In 1988, CEDIA (Centro del Desarrollo del Indígena Amazónico) and COMARU (Consejo Machiguenga del Río Urubamba) appealed to the Ministry of Agriculture to declare Megantoni a protected area (210,000 ha). In 1992, they prepared a technical document calling for the creation of a strictly protected area in Megantoni, “Santuario Nacional Machiguenga Megantoni.” In 1998, INRENA passed responsibility to the Dirección Regional Agraria de Cusco (Regional Agricultural Office in Cusco) to produce information about species listed by CITES, and describe the lands neighboring the proposed protected area.

Between 1997 and 1998, the Inca Region, now known as the Cusco Regional Government, assembled local institutions to form a sustainable development plan for the entire Lower Urubamba drainage. This assembled groups strongly urged completing all pending studies before officially declaring Zona Reservada Megantoni a protected area.

In March 2004, 16 years after CEDIA began its work to protect the area, the government passed Ministerial Resolution Number 0243-2004-AG creating Zona Reservada Megantoni and incorporating it into the National System of Natural Protected Areas (SINANPE).

Current Status
The results of this inventory provided biological support for maximum protection of the Zona Reservada (a temporary designation with limited protection). On August 11, 2004, Supreme Decree Number 030-2004-AG created the new Santuario Nacional Megantoni based on the technical documents prepared by CEDIA, incorporating our findings. The Santuario is now an essential component of Peru’s extensive, protected biological corridor that starts in Vilcabamba, crosses Manu and Bahuaja-Sonene and then continues into Bolivia.

Principal recommendations for protection and management

Zona Reservada Megantoni should be granted the strongest protection status possible to conserve its valuable cultural and biological resources, including species potentially endemic to Megantoni’s mountains, and to maintain the extremely important corridor between Parque Nacional Manu and Cordillera Vilcambamba. [Note: This recommendation has already been implemented, with the creation of the Santurio Nacional Megantoni as this report was being finalized.]

A. Within the new conservation area, we propose the following zoning recommendations:

i. Protect the area where indigenous people in voluntary isolation live, for their exclusive use (Uso Exclusivo)

ii. Create a special use (Uso Especial) area for the indigenous people living in Sababantiari that allows them to continue their traditional use of the forest. In this area, we recommend implementing a participatory community program, to monitor the impact of hunting, and if necessary, to manage hunting practices accordingly.

iii. The isolated puna habitat in the southeastern corner of Megantoni (see map above) should be strictly protected. Because it is isolated from the more extensive and interconnected puna habitat in other parts of Megantoni and PN Manu, it could harbor endemic and rare species.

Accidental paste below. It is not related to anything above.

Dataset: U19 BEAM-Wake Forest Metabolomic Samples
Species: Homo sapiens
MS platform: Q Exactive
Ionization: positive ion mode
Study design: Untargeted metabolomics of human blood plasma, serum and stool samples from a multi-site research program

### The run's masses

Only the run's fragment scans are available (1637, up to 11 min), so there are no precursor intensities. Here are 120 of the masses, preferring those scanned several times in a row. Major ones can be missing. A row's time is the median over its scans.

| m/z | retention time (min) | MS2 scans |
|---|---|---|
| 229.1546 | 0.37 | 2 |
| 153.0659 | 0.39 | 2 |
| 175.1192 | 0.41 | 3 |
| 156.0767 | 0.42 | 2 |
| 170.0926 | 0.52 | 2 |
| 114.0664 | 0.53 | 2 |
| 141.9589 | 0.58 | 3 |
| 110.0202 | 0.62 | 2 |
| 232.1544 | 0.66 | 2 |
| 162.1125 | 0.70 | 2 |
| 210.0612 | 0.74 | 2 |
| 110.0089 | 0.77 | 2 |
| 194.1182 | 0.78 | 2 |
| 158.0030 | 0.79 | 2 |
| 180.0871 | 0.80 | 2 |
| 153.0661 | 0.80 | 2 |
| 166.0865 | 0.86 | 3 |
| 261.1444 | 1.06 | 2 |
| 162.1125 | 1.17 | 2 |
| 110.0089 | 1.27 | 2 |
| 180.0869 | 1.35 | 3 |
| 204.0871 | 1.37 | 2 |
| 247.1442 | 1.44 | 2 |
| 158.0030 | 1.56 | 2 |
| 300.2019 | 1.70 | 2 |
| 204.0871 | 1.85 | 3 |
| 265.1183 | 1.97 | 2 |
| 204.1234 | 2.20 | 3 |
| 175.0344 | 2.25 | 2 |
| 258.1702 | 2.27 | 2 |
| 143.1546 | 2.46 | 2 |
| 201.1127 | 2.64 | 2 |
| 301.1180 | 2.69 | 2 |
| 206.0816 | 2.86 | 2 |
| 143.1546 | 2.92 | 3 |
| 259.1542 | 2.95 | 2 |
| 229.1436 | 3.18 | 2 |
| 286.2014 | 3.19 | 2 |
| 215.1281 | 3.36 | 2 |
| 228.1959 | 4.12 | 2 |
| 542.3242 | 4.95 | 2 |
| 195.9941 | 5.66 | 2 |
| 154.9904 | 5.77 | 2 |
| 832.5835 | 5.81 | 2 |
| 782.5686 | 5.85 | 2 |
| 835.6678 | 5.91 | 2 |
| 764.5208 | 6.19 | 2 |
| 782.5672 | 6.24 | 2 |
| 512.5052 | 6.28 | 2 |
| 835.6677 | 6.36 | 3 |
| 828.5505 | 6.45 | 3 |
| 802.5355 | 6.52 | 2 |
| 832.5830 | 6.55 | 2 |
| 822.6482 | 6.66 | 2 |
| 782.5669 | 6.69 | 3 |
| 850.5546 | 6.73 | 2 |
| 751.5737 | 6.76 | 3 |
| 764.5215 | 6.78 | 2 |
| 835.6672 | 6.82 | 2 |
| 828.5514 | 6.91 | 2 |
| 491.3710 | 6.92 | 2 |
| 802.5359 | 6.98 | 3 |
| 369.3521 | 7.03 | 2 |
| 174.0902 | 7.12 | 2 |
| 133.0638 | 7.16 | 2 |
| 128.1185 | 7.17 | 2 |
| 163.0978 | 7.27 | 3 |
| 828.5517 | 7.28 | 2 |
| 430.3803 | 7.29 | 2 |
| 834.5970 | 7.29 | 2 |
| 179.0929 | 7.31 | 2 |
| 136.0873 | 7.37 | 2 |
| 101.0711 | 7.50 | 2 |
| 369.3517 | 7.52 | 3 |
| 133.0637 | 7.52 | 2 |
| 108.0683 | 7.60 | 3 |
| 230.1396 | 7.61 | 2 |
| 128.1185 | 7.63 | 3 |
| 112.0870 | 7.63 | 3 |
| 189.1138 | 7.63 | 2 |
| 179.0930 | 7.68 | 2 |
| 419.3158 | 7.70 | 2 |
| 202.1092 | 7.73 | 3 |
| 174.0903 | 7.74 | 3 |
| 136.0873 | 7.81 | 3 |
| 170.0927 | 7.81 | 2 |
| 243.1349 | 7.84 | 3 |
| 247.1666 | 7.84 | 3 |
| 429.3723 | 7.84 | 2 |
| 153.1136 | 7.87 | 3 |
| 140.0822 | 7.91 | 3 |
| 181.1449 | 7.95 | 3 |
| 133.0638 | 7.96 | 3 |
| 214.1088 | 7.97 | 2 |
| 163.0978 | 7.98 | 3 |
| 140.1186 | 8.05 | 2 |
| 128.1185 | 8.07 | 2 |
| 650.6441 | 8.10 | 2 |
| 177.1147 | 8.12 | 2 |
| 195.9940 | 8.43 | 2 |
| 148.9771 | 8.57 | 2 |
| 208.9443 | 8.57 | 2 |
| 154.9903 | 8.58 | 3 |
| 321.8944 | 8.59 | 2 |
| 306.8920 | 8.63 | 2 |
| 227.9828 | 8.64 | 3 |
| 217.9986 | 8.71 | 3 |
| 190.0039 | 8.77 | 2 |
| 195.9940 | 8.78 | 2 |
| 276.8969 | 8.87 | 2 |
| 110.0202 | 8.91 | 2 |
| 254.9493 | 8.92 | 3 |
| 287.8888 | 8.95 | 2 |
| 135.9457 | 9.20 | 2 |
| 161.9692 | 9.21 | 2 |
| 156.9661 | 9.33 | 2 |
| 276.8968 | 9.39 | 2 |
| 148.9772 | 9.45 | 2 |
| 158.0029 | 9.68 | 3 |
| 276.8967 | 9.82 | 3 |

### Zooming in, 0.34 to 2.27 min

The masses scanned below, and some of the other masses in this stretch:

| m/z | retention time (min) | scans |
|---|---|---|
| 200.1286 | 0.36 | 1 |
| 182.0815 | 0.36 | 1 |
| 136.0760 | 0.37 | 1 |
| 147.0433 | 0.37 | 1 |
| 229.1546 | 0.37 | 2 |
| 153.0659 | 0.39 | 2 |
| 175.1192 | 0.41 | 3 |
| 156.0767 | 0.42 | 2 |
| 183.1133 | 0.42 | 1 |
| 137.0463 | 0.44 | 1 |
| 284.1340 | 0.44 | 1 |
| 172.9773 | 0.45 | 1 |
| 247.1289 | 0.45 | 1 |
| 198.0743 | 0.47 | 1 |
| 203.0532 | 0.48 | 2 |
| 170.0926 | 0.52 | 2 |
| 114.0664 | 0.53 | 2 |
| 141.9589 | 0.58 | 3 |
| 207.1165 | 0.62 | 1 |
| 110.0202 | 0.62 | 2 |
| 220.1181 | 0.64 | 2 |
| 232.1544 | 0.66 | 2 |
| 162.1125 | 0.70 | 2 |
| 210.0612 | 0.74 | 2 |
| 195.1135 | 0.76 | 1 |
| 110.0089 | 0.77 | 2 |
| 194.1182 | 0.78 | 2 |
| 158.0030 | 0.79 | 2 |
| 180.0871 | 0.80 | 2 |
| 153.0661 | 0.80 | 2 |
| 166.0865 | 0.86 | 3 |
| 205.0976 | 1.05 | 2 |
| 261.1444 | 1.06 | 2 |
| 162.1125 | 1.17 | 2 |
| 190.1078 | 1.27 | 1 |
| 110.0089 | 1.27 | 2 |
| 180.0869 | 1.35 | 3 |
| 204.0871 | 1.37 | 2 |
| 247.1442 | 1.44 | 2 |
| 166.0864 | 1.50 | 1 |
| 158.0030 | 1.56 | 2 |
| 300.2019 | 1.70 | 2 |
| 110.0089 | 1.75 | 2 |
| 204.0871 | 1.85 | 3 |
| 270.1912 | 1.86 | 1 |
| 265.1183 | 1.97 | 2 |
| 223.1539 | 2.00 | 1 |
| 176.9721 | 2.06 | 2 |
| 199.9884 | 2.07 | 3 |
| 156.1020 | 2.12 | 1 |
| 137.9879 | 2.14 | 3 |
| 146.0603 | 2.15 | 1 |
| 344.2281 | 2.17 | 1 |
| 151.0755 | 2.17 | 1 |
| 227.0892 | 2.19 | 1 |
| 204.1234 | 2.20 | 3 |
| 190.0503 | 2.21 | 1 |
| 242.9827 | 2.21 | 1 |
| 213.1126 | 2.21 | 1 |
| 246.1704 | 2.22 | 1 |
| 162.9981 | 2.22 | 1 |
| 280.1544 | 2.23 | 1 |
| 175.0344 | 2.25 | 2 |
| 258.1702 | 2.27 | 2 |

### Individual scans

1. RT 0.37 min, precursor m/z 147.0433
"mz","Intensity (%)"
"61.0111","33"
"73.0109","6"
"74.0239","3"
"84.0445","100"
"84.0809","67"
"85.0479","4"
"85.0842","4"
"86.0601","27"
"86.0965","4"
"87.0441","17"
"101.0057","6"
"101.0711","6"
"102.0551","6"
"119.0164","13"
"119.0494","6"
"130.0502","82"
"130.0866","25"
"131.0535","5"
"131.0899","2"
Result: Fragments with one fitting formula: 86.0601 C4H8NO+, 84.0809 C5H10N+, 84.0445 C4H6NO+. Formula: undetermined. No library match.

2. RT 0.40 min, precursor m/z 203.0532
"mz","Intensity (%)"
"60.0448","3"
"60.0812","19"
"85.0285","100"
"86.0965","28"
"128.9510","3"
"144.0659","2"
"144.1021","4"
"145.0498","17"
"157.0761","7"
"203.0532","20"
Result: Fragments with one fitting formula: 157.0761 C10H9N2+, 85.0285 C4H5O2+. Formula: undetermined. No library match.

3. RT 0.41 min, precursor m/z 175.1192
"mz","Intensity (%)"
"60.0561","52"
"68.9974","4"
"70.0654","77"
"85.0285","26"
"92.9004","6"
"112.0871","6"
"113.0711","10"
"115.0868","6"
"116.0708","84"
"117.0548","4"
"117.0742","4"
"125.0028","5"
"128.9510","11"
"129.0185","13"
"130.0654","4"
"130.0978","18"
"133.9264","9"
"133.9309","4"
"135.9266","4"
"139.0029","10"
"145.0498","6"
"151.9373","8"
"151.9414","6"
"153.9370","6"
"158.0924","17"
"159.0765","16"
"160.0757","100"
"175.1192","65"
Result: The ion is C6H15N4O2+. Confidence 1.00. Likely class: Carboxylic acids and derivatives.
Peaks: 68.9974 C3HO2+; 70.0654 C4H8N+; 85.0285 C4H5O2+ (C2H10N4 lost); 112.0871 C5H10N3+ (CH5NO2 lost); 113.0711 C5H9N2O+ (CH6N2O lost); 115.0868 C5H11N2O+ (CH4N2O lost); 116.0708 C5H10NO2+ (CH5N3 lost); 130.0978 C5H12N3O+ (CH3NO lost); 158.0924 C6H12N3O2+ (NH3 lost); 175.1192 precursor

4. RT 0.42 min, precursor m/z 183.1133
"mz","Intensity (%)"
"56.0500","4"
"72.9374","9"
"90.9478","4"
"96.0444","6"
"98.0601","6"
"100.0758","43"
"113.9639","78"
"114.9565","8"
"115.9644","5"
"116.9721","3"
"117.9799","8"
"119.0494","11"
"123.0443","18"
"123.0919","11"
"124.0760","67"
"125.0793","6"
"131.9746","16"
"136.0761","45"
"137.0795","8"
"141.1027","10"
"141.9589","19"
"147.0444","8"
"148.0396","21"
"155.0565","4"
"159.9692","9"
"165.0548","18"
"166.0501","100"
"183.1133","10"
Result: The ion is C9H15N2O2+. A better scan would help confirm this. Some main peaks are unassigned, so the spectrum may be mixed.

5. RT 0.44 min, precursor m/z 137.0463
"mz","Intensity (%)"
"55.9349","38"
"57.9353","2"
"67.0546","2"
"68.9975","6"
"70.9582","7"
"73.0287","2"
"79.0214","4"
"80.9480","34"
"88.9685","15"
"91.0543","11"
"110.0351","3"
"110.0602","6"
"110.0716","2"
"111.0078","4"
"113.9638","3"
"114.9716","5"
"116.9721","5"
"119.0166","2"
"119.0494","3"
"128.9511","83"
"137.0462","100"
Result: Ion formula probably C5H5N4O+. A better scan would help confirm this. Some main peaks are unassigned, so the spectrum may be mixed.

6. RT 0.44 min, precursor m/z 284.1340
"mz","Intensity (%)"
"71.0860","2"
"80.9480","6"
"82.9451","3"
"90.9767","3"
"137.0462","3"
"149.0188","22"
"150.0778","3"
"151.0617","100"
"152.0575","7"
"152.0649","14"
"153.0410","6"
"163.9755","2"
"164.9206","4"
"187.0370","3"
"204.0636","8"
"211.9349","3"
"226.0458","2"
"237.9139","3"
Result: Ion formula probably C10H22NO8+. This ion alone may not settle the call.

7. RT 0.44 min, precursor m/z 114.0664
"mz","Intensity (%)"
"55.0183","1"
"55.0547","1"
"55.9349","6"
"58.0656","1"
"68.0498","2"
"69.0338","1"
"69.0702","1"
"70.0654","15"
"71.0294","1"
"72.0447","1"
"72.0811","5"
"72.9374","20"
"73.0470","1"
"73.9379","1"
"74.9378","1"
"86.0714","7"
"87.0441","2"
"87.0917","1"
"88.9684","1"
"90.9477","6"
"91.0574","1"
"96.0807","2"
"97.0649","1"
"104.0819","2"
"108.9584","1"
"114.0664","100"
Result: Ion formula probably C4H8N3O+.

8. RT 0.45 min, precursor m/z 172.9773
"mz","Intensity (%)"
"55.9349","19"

iv. Promote and ensure possibilities to research intact puna habitats along the Zona Reservada’s southern border; these studies could eventually help restore and manage degraded puna in nearby areas.

v. Promote a low-impact tourism zone around Pongo de Maenique and other possible entrance points (e.g., north of the Estrella highway) to benefit neighboring communities (see map).


Promote the completion of the physical and legal land titling in the areas next to the Zona Reservada Megantoni.


Prevent public works or infrastructure construction within the fragile Zona Reservada.


Develop engaging and effective ways for neighboring populations to participate in the protection and management of the new protected area.

Long-term conservation benefits
There are very few pristine areas like Zona Reservada Megantoni connecting puna to lowland tropical forest. These types of continuous corridors not only contain an impressive richness of both endemic species and species of restricted altitudinal range, but they are extremely important for fauna, especially when considering global issues of climate change and deforestation.

Zona Reservada Megantoni represents a unique opportunity to expand some of the most globally important biological and cultural reserves: the Parque Nacional Manu and the protected areas of the Cordillera Vilcabamba. Immediate protection of these approximately 200,000 ha would provide an intact, forested link between two tremendously important national parks, making the total effective area of protection double the size of each individual park (a total area of more than 2.6 million ha).

Elevating the status of the Zona Reservada to Santuario Nacional Megantoni would ensure protection of thousands of species, prevent advancing deforestation, and create the only secure and intact corridor for animals migrating between Manu and Vilcabamba. The forests of Santuario Nacional Megantoni will also support and provide shelter to the Machiguenga, Ashaninka, Yine Yami and Nanti (Kugapakori) people. These indigenous people have lived in Megantoni’s forests and valleys for thousands of years and today they survive cultivating root crops, and hunting in the traditional manner of their ancestors. A strictly protected area would also preserve their cultural heritage.